Zahra Freeth in her 1960 book, Run Softly Demerara said “There is no bridge over the Demerara, and the normal way to reach Wismar from North Mackenzie was in one of the small ferry-boats powered by outboard motors, in which ply back and forth across the river all day long. The fare for crossing was eight cents- four pence, which one handed to the ferryman, who crouched in the shade of a rough wooden shelter at the stern of the boat. The passengers sat on the thwarts, a position in which the women among them were constantly concerned to keep their skirts from trailing in the bilges. When one reached the further bank in the ferry, the small boat nosed its prows on the boards of a ramp, where one disembarked and clambered up on to the road, a broad unpaved track where after rain the pedestrian sank ankle deep into black ooze.”

For the most part, the ferry system worked, but there were serious problems. There was no safety training of the boat operators. You had untrained and, at times, lewd characters who couldn’t work elsewhere operating unsafe boats. On regular occasions there loud, foul half naked operators with a bottle of liquor in one hand playing cat and mouse with the passing bauxite ships that blew their horn endlessly to clear the river. Many engines failed and boats drift up and down the river. Little or no life jackets were on the boats. Some boats had to be bail out to stay afloat. There were many countless mishaps and drowning. Three bauxite workers had drowned while crossing the river in the early 70’s that I remembered well. A bearded tall man name Churchill with a large hook and rope would usually lead the body recovery effort. The ghastly site of Churchill with his hook and coil of rope fishing the river bottom for the unfortunate victim to an audience of hundreds of onlookers at the side of the river was a haunting sight.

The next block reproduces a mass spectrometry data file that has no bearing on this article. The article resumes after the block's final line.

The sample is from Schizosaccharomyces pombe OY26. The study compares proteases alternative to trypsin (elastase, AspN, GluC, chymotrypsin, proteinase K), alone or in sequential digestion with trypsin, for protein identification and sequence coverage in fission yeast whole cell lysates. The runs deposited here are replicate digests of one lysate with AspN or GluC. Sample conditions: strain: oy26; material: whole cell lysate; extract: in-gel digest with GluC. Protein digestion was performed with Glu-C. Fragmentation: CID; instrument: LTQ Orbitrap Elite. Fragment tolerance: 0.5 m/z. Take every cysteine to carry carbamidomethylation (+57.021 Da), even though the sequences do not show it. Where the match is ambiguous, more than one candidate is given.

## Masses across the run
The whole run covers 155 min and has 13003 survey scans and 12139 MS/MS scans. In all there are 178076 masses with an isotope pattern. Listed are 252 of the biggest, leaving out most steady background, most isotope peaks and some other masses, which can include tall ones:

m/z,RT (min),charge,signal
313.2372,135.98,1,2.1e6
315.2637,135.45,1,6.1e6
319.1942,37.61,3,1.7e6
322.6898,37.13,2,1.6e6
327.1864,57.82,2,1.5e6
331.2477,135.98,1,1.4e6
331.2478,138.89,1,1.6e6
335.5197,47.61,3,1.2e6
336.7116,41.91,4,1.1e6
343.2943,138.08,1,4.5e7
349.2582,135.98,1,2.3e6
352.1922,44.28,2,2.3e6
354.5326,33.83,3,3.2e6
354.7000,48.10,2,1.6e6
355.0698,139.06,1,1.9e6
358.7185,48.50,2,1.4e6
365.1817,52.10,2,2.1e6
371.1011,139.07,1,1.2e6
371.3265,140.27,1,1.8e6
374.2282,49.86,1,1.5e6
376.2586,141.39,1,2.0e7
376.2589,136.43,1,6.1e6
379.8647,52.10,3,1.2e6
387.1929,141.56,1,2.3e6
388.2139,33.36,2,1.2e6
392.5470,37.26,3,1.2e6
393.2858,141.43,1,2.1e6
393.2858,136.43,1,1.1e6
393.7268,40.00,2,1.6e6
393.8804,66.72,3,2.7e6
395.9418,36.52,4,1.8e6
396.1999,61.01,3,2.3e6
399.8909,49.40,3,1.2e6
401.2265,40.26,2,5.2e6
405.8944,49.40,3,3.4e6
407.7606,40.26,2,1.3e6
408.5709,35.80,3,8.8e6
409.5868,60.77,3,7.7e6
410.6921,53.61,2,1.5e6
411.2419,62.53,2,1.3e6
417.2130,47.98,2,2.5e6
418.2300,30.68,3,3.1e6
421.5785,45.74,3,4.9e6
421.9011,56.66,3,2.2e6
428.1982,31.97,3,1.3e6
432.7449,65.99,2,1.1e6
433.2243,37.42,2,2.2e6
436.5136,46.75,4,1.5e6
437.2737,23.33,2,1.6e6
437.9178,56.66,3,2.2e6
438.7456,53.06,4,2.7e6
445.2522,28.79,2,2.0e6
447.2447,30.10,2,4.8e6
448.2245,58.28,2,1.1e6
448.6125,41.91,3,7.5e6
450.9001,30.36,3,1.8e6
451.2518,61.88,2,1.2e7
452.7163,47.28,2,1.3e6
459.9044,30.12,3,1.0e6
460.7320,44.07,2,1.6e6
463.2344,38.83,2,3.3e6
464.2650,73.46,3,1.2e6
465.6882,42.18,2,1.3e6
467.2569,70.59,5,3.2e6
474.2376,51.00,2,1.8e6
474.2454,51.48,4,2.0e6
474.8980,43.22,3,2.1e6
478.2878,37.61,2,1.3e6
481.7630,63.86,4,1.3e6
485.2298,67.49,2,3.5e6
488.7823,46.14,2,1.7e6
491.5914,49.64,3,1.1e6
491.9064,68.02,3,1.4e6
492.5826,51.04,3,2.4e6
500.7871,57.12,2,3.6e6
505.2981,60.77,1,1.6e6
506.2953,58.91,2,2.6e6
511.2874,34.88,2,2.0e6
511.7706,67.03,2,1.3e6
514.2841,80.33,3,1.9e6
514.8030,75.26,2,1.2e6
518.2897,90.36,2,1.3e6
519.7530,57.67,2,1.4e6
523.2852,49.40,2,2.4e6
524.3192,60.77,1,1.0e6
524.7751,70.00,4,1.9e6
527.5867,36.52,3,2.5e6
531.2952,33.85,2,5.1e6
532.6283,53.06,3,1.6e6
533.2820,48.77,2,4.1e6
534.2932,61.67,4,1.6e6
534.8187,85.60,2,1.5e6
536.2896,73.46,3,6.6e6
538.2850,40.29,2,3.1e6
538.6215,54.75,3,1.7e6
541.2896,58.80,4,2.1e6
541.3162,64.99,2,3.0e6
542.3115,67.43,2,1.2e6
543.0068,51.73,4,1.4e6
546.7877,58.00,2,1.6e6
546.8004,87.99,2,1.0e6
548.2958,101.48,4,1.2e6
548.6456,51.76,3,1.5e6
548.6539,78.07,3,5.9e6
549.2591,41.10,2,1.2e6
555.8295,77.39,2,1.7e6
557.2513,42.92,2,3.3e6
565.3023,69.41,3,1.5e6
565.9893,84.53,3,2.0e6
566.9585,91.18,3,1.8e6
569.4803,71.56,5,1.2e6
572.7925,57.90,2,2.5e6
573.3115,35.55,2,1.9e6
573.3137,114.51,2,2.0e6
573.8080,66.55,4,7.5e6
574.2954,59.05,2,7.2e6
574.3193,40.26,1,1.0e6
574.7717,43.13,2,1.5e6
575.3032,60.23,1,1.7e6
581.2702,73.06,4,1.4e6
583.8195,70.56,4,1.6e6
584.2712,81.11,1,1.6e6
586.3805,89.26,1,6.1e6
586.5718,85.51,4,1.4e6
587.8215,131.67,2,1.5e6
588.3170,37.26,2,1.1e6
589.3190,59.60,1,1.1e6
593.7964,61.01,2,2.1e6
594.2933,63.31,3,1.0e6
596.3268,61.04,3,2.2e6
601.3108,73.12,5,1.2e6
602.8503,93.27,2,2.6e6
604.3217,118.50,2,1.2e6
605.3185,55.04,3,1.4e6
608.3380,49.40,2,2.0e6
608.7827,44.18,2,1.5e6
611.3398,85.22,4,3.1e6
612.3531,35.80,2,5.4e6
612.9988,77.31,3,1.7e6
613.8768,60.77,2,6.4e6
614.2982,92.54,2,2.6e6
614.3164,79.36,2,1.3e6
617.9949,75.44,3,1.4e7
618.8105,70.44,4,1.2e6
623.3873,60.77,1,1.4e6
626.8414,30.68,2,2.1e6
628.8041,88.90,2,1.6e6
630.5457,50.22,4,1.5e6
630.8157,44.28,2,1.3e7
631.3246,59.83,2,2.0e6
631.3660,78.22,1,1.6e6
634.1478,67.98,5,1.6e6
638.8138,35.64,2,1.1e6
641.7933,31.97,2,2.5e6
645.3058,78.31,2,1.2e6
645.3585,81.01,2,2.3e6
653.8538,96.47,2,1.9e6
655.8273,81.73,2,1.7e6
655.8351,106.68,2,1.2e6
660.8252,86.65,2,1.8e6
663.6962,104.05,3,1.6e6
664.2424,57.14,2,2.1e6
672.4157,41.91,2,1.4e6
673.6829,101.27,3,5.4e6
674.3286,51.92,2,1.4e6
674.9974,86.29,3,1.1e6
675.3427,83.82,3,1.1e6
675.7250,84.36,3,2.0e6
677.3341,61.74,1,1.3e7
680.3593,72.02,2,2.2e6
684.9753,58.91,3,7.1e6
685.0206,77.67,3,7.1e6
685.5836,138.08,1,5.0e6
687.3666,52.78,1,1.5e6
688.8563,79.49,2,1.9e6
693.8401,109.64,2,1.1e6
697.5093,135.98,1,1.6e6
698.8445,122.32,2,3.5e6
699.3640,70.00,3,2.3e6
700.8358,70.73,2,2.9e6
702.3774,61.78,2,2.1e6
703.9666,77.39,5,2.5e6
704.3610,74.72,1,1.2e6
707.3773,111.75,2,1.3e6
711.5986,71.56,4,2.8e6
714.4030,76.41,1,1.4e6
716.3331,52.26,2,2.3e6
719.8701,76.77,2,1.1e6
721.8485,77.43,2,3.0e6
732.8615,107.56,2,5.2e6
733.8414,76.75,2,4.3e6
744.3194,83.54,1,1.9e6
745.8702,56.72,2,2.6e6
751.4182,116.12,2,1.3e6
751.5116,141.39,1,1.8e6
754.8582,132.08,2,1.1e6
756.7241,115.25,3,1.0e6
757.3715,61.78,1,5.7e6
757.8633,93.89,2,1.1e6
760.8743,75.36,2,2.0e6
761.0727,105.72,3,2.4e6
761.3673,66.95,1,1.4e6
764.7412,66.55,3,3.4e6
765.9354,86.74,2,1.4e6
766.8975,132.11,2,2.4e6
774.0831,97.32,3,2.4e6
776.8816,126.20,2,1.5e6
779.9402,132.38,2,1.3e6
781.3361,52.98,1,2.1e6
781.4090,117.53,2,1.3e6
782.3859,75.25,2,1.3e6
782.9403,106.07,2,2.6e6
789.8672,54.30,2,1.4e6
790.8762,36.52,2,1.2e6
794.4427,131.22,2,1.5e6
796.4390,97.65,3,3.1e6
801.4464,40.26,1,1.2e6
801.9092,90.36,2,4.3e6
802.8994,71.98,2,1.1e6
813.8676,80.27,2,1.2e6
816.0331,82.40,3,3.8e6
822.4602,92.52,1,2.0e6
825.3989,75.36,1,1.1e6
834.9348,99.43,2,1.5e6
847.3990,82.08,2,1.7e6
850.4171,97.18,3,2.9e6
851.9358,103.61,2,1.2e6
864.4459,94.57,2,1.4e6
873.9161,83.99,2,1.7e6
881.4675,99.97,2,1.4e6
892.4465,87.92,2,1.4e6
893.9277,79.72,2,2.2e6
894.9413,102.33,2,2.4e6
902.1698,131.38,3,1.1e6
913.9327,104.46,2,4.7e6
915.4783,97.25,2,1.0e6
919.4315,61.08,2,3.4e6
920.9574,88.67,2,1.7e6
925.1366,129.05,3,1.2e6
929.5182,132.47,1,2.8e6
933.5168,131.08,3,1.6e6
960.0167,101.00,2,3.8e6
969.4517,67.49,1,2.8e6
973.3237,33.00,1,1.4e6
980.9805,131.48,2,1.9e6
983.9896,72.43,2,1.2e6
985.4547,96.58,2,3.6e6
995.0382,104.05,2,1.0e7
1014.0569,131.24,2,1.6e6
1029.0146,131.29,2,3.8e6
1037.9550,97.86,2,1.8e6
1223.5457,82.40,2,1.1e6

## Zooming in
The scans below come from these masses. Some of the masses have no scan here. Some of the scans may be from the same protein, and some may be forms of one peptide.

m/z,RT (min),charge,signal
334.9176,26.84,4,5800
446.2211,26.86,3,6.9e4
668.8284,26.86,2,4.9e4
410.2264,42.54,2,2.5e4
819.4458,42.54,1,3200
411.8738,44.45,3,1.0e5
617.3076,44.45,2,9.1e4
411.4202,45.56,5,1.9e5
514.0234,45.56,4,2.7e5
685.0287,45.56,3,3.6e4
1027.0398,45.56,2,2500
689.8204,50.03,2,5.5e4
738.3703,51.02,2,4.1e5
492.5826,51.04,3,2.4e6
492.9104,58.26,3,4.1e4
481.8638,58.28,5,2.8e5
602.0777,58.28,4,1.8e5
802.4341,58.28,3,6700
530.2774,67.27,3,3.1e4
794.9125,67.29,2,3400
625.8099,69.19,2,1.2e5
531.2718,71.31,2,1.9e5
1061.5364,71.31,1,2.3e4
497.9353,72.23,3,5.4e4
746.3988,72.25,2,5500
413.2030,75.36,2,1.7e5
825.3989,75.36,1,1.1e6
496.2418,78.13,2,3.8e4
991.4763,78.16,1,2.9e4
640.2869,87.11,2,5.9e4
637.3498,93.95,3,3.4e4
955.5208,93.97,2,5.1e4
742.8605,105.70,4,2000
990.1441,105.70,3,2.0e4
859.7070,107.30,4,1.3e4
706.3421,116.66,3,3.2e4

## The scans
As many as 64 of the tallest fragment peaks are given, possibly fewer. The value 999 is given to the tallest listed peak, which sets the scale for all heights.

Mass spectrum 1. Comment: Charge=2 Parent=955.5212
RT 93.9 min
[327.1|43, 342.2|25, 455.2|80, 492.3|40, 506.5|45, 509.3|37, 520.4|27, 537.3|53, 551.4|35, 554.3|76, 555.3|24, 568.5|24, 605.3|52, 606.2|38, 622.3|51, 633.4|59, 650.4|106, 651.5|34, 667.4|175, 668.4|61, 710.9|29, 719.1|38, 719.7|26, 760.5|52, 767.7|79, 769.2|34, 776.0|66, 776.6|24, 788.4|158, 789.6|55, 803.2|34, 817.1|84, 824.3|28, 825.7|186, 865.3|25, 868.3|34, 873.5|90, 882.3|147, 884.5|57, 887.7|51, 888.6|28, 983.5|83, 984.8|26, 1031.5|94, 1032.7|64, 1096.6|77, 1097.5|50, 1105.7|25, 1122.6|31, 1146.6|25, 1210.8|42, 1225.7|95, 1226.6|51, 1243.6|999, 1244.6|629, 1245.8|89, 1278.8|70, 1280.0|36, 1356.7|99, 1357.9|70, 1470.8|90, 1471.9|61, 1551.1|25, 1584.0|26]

I respect the kind and decent Mr. Quamina and was good friends with all his children who I admired and often remember. He had a boat that stood out from the rest. This small, shallow and greenheart made boat had a round bottom. The ominous bow of the boat pointed downwards. It sank many times. After it was recovered, it was moored for months before it was again back in service. By then, I guessed many would have forgotten the last tragedy. One morning on my way to school, Mr. Quamina repeatedly begged the passengers who were mainly bauxite workers, “Please reduce the load guys! There are too much people in the boat!” The boat operator and Mr. Quamina stood helplessly with hands on hips. Not a single passenger disembarked. Most of the passengers were either late or in a hurry to cross the river.
Then the frustrated Mr. Quamina said these magical words, “It’s alright, take the load across, it is long overdue since I sold another boat load to the fair-maid (water spirit).”The boat then safely crossed the river mostly empty as the appeal to the fears of the spooks worked very well. Mr. Quamina quietly smiled in relief.